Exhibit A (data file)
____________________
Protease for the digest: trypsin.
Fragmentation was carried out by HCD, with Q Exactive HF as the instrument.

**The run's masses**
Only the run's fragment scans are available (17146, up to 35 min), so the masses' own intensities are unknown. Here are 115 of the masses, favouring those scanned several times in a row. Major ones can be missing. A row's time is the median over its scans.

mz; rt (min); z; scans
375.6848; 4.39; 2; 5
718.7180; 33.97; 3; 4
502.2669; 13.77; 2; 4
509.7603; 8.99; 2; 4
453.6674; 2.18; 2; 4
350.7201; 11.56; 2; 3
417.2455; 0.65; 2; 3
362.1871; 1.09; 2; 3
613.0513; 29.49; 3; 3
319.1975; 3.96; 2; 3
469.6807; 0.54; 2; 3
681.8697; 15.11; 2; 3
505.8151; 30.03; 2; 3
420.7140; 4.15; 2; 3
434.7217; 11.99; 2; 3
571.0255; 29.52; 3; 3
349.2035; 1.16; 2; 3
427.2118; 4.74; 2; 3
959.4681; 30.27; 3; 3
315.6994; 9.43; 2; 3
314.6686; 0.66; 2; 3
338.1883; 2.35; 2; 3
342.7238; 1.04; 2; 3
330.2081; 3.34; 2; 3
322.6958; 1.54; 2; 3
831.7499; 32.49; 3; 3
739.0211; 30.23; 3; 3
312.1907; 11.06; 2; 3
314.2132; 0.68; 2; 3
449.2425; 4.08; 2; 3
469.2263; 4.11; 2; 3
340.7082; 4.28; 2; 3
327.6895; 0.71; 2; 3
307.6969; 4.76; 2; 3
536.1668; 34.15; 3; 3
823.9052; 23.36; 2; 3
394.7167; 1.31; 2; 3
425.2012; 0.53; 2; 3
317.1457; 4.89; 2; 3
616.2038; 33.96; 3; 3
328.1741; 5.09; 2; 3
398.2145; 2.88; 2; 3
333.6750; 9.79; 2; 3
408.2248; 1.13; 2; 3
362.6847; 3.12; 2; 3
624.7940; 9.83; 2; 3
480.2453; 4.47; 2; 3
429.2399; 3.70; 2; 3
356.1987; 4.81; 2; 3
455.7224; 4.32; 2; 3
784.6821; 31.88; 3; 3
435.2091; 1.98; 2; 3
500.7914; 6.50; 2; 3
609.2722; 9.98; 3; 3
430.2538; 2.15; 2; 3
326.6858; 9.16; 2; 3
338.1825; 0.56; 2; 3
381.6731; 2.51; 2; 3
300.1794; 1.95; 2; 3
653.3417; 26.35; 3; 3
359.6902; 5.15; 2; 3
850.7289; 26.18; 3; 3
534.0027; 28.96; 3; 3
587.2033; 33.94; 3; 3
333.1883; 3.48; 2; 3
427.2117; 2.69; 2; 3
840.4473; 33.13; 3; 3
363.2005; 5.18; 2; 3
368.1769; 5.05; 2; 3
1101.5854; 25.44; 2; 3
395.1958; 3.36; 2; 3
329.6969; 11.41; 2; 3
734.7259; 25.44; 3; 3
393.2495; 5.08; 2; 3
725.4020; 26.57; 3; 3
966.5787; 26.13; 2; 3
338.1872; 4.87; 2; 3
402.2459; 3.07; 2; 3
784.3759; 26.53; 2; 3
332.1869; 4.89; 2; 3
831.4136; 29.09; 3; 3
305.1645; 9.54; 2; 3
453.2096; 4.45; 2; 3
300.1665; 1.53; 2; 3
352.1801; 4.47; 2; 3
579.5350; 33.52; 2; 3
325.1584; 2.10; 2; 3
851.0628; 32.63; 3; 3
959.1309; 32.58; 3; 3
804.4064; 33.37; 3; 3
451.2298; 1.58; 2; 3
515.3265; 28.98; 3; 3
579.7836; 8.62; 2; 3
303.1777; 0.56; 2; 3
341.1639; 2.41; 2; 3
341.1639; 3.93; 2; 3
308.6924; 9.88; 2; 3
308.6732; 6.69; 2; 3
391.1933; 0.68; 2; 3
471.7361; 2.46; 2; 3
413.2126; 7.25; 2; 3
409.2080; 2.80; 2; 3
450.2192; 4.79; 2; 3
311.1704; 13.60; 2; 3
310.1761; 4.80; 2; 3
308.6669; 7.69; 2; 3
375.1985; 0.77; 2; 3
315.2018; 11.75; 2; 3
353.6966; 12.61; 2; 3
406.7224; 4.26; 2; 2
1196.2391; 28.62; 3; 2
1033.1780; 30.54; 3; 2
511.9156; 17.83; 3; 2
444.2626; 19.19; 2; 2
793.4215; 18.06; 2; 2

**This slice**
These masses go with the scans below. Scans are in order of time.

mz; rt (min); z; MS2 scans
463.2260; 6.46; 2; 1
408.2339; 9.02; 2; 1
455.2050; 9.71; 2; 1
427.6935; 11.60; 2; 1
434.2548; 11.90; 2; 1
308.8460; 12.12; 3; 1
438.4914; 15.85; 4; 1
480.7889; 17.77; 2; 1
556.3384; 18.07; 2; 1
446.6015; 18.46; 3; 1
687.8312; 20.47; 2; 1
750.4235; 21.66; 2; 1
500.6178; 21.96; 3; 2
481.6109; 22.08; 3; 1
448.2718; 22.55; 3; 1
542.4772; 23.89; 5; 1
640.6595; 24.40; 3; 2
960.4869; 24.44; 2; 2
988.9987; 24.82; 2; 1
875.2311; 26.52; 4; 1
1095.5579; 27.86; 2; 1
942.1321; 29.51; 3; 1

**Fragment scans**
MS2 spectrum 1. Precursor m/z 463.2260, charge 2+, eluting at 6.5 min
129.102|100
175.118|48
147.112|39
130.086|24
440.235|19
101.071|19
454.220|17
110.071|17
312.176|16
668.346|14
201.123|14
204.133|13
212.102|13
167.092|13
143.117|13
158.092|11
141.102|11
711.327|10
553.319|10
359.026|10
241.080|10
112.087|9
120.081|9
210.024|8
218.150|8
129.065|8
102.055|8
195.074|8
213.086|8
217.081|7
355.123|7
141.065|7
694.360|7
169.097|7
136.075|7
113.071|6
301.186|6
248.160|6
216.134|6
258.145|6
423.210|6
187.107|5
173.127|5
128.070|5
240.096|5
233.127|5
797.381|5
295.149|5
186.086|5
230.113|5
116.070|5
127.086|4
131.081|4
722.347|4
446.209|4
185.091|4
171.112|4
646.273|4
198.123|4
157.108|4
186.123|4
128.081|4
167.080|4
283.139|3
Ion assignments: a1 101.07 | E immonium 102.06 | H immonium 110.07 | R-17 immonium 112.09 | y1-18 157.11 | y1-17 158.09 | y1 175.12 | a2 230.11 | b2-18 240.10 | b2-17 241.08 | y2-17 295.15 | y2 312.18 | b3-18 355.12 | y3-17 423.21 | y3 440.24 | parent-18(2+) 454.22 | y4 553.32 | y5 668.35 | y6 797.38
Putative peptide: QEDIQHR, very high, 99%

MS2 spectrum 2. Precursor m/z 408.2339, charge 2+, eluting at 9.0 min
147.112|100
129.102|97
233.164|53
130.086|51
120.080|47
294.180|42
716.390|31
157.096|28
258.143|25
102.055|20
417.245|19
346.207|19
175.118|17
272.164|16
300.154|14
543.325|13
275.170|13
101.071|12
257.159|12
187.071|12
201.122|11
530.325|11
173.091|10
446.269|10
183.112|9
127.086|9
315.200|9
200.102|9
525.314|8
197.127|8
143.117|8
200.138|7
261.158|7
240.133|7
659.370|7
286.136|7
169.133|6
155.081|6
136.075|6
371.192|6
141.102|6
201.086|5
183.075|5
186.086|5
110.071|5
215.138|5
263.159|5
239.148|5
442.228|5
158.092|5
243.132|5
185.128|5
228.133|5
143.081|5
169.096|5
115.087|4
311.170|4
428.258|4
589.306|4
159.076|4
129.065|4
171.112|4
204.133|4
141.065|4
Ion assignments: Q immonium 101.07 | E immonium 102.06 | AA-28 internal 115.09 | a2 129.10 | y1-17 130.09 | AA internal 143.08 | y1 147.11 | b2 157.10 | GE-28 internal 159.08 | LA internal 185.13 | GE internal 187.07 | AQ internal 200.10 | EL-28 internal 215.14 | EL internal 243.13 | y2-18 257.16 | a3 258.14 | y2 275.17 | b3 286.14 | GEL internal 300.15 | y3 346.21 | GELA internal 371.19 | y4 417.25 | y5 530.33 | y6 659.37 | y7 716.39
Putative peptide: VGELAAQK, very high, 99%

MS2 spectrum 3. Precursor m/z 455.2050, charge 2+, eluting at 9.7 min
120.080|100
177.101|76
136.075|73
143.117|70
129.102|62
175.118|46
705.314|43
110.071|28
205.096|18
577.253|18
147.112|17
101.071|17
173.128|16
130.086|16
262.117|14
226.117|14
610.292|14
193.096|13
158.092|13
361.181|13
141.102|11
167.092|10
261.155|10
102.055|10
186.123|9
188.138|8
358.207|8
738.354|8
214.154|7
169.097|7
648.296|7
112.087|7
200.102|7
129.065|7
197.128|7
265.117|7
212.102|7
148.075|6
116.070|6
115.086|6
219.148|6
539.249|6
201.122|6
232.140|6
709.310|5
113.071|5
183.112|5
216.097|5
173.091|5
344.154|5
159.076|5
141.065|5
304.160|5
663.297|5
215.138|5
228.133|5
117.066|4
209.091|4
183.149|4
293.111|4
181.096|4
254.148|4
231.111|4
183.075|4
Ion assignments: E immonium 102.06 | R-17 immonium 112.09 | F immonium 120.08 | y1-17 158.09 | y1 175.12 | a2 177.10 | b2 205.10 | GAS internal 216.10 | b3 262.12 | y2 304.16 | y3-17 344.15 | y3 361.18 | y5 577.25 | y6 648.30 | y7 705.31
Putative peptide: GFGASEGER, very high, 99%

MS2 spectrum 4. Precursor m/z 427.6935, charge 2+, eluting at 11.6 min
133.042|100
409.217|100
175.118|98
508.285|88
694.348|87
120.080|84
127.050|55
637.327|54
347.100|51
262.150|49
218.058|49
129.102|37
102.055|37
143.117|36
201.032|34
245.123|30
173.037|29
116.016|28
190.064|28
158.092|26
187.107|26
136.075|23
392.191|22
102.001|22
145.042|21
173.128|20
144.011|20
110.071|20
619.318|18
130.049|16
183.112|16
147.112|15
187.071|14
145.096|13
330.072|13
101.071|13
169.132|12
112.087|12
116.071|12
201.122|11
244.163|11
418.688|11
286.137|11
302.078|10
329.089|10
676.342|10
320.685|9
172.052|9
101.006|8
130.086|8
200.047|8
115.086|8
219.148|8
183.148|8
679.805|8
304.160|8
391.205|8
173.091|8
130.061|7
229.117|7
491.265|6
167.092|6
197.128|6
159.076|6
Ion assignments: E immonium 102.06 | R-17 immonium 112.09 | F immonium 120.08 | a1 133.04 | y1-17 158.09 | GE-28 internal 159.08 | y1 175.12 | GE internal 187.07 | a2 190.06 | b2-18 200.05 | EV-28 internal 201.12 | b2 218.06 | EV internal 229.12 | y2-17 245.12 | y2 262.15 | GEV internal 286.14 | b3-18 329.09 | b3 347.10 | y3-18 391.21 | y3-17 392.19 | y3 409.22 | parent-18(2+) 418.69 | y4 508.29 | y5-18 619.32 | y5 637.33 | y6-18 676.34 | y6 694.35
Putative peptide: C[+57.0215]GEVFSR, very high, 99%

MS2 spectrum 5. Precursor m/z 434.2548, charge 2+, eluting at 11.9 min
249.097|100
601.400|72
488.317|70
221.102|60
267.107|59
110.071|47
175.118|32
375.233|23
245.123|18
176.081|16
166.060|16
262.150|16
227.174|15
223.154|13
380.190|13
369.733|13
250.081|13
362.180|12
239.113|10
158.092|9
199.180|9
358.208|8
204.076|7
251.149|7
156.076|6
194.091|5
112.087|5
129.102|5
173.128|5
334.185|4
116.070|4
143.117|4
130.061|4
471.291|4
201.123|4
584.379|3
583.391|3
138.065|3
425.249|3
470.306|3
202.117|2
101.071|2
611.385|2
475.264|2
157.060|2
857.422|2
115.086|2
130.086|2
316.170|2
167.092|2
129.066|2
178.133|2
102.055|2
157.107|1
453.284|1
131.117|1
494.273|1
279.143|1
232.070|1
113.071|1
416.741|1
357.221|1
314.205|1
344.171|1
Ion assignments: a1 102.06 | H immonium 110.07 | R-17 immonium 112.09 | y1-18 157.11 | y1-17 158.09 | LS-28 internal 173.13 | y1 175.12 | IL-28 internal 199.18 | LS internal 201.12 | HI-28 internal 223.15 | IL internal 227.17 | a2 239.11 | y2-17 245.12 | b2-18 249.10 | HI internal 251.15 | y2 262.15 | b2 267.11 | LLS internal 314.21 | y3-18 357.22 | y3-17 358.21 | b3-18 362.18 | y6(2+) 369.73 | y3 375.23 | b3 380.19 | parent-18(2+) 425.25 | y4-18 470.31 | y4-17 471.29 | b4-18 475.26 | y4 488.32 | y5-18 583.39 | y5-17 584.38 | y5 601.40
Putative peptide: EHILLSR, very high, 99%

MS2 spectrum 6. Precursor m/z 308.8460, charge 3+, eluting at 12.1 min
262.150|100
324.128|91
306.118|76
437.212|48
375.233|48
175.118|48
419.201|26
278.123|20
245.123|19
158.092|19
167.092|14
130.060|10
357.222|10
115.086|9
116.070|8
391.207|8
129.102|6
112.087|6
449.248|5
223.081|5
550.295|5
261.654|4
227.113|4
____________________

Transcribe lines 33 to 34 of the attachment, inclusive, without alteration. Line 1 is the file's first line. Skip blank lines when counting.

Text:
312.1907; 11.06; 2; 3
314.2132; 0.68; 2; 3